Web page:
In the most developed Countries (OECD Countries), 60% of young people enrolled into a University or a research institution in the last decades and this percentage is rising in the growing countries from 15% to 30%, on the average. This means that we are into the transitional stage of the higher education systems, from elite to mass ones: larger numbers mean more money and increasing possibilities to perform illegal behaviors. On 1st October, the “Global Corruption Report: Education” has been released by Transparency International (TI), a non-governmental organization based in Germany, which monitors worldwide corruption trends. The Report describes a situation which is far more wide and complex than people might imagine: often seen as a partial problem, corruption in Universities and research institutions is reaching alarming levels.
Usually people think that there are only three ways to corrupt in the higher education sector: the classic bribe, sexual favors or general abuse of power and illegal corporate funding. This last one is already a deeply debated problem in science. According to the IT Report, “since the 1980s there has been a rapid increase in the corporate funding of university research. Across universities in the OECD countries, between 1981 and 2003 the share of government-funded academic research decreased on average by 10%, while the proportion of business sector ﬁnancing doubled. Corporate funding remains small in absolute terms, at about 6% of total research funding, but its rapid growth is deepening links between industry and university-based researchers”. Corporate funding can provide to academic research the money that governments are no longer able to give, but the bad influence that they can exert is well documented across a variety of academic disciplines.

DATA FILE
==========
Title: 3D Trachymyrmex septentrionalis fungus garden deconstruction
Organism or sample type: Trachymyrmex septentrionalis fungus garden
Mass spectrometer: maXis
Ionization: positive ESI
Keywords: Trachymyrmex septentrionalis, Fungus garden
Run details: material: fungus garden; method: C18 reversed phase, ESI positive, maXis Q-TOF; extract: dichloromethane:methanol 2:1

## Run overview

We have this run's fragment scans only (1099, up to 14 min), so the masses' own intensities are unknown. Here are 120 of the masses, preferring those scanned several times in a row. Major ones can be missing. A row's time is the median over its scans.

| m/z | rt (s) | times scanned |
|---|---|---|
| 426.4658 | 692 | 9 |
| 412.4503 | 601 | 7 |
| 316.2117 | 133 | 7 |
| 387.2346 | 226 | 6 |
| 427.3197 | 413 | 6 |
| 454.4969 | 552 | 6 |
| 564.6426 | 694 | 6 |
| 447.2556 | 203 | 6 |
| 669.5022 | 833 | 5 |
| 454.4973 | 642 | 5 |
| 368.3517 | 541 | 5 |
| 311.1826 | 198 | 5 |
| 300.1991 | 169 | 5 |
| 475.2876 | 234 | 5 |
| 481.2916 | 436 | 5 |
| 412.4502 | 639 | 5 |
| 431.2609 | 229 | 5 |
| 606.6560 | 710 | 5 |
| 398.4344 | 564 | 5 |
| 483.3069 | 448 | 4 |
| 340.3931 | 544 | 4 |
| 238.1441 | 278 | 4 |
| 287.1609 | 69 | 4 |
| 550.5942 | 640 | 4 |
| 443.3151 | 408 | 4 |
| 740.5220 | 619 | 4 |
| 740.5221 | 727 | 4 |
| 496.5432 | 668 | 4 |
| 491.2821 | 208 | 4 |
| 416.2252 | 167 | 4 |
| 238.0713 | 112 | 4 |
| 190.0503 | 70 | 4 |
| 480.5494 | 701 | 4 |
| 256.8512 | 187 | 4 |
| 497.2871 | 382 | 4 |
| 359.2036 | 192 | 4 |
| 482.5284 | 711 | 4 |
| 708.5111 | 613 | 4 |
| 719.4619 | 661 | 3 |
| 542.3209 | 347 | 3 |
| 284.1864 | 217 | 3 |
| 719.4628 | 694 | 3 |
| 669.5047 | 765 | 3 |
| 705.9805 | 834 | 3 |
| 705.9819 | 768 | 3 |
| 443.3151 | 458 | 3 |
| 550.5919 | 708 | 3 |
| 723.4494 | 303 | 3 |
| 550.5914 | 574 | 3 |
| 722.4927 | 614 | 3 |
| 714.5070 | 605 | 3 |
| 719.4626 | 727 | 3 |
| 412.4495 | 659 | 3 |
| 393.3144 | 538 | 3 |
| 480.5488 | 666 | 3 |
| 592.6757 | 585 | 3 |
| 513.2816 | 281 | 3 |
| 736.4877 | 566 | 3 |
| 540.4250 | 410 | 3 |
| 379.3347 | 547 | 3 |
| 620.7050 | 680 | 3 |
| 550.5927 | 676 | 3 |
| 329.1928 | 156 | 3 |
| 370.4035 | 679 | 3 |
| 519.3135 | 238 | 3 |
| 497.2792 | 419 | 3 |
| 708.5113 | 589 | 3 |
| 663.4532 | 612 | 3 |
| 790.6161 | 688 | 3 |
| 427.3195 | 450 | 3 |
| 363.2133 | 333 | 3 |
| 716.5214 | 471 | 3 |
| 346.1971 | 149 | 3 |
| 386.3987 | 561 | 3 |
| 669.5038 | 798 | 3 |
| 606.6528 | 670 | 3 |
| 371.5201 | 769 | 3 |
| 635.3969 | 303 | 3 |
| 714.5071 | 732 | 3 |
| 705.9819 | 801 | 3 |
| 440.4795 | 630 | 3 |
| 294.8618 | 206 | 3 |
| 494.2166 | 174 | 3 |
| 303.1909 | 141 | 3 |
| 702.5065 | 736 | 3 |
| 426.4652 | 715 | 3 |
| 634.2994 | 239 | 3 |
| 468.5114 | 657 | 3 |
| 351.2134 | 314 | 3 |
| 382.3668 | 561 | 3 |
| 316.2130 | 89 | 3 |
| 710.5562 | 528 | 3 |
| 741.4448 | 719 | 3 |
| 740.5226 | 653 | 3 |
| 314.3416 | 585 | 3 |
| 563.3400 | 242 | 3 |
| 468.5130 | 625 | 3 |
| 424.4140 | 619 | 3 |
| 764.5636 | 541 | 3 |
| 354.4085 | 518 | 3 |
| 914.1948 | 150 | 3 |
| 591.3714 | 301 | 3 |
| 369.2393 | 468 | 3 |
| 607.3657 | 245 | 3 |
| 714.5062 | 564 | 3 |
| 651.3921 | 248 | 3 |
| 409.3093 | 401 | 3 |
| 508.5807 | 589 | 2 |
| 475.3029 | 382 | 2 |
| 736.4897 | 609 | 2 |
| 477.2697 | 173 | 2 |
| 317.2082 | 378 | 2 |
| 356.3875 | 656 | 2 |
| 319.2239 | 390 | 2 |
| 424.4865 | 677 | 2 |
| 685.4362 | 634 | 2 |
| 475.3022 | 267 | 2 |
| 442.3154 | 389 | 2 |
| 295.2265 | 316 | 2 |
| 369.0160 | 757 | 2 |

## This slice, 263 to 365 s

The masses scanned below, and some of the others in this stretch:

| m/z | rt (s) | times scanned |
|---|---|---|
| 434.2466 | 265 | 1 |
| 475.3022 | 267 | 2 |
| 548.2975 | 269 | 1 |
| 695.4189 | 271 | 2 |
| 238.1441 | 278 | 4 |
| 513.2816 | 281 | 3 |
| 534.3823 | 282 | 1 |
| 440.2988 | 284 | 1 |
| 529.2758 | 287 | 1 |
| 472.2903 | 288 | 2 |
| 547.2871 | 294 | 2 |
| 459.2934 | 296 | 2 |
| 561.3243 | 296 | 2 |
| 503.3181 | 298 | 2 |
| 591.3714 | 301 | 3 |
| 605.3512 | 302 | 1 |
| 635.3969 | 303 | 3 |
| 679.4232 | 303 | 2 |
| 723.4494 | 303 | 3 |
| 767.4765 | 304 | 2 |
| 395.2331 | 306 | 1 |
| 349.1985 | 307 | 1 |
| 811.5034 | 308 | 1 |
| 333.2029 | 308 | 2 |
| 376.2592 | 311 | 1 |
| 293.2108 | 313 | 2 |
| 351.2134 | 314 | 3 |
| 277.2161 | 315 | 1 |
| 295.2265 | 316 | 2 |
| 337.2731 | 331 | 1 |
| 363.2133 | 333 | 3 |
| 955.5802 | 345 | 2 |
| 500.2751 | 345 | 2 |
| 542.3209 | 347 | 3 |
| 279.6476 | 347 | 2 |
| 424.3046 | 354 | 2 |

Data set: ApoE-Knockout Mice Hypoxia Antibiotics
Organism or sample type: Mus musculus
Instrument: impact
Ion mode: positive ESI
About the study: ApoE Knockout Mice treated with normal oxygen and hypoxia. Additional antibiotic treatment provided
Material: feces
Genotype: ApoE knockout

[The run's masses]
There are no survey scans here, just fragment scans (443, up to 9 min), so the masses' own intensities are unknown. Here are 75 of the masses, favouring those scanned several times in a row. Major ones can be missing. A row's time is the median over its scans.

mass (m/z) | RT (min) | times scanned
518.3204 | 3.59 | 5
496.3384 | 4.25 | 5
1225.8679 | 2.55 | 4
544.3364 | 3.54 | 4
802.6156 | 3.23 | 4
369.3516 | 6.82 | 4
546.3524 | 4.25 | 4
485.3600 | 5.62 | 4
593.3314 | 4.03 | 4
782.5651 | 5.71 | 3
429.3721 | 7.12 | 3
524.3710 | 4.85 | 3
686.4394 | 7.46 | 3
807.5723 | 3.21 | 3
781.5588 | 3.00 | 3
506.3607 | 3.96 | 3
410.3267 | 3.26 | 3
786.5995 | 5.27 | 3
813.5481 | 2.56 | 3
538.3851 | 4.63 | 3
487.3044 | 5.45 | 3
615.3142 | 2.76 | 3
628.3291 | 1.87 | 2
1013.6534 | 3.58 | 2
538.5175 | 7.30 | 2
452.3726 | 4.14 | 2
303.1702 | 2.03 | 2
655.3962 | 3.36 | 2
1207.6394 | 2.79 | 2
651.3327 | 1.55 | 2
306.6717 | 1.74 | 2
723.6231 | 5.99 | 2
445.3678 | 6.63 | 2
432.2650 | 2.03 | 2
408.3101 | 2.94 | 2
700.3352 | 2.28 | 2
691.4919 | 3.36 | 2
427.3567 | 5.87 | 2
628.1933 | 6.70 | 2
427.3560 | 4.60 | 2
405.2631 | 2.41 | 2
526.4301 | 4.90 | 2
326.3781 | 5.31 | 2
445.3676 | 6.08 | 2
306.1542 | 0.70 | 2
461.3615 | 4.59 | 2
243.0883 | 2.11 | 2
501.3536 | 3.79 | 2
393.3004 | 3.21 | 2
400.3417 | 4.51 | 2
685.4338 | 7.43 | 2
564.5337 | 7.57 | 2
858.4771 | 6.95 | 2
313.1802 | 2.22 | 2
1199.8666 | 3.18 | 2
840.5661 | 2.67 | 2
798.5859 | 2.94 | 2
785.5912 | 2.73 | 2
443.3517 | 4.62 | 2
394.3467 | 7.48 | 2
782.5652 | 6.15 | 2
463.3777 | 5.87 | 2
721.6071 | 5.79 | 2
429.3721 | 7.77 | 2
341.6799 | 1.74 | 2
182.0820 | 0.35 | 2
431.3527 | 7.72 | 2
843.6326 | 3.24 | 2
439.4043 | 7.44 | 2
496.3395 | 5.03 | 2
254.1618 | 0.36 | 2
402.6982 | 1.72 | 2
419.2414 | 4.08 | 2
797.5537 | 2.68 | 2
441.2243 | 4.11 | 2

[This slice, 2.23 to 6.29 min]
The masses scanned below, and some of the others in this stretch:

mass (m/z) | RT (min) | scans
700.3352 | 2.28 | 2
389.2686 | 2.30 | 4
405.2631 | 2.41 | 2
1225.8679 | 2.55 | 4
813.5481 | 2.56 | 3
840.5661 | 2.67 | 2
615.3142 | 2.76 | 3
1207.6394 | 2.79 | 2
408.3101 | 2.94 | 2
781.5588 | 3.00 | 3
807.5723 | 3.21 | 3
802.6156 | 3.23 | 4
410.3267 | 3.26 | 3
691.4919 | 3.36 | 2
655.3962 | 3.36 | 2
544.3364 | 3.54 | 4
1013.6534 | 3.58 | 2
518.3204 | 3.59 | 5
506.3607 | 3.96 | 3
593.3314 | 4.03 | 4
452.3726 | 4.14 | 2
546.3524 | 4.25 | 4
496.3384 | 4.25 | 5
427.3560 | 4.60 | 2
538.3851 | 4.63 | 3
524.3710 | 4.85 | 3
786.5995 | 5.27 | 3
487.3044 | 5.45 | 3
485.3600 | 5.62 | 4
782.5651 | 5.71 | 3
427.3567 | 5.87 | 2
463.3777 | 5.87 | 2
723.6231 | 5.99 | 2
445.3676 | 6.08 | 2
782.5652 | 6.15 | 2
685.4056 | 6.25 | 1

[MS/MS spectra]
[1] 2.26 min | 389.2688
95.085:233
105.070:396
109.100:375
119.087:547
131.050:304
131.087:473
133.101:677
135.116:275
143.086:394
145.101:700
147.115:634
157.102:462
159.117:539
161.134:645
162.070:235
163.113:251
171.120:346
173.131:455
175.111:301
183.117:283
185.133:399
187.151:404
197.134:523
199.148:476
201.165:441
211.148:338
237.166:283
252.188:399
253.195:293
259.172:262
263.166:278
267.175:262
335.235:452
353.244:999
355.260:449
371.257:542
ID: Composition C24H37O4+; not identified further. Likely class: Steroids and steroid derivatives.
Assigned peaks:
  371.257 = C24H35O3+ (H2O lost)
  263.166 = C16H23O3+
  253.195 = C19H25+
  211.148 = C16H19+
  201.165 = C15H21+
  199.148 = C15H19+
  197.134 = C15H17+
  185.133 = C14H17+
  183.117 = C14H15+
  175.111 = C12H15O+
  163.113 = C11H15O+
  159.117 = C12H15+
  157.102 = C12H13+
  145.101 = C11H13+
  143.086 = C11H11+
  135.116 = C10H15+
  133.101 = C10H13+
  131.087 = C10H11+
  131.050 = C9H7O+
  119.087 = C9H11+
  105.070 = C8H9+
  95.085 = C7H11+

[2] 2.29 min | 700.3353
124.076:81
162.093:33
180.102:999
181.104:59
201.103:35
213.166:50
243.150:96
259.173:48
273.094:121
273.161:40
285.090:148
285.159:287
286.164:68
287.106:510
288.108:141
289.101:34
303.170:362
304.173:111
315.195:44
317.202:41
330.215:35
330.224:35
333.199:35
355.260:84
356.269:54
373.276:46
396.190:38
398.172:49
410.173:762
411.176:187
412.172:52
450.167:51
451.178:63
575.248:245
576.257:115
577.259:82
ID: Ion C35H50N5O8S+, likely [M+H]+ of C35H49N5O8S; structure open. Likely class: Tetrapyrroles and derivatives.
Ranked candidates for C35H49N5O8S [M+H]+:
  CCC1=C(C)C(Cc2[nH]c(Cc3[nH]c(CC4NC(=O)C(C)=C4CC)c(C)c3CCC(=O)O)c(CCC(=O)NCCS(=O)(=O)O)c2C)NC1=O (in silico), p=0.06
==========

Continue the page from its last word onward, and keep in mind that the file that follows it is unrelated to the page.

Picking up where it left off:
Nevertheless, the ways to corrupt are absolutely not three at all, as the TI Report clearly states: financial frauds pervade high education systems from the enrollment of students to scientific research. First of all, the growing phenomenon of “degree mills”, as fake Universities are called. In 2007, Sonny Licciardello, a dog, obtained a medical degree in Australia – and he's not alone. As degree mills have to be considered as just a pure fraud, other rising trends are double-edged blades. This is the case of cross-border education. The number of foreign students has tripled in thirty years, reaching 3.7 million in 2009. Cross-border education has many positive aspects, mainly that students from developing Countries can reach the best education in OECD Countries. But this trend can hide severe risks of corruption, too: during the process of recognition of the foreign degrees, by paying foreign institution recruiters or in providing accommodations for foreign students.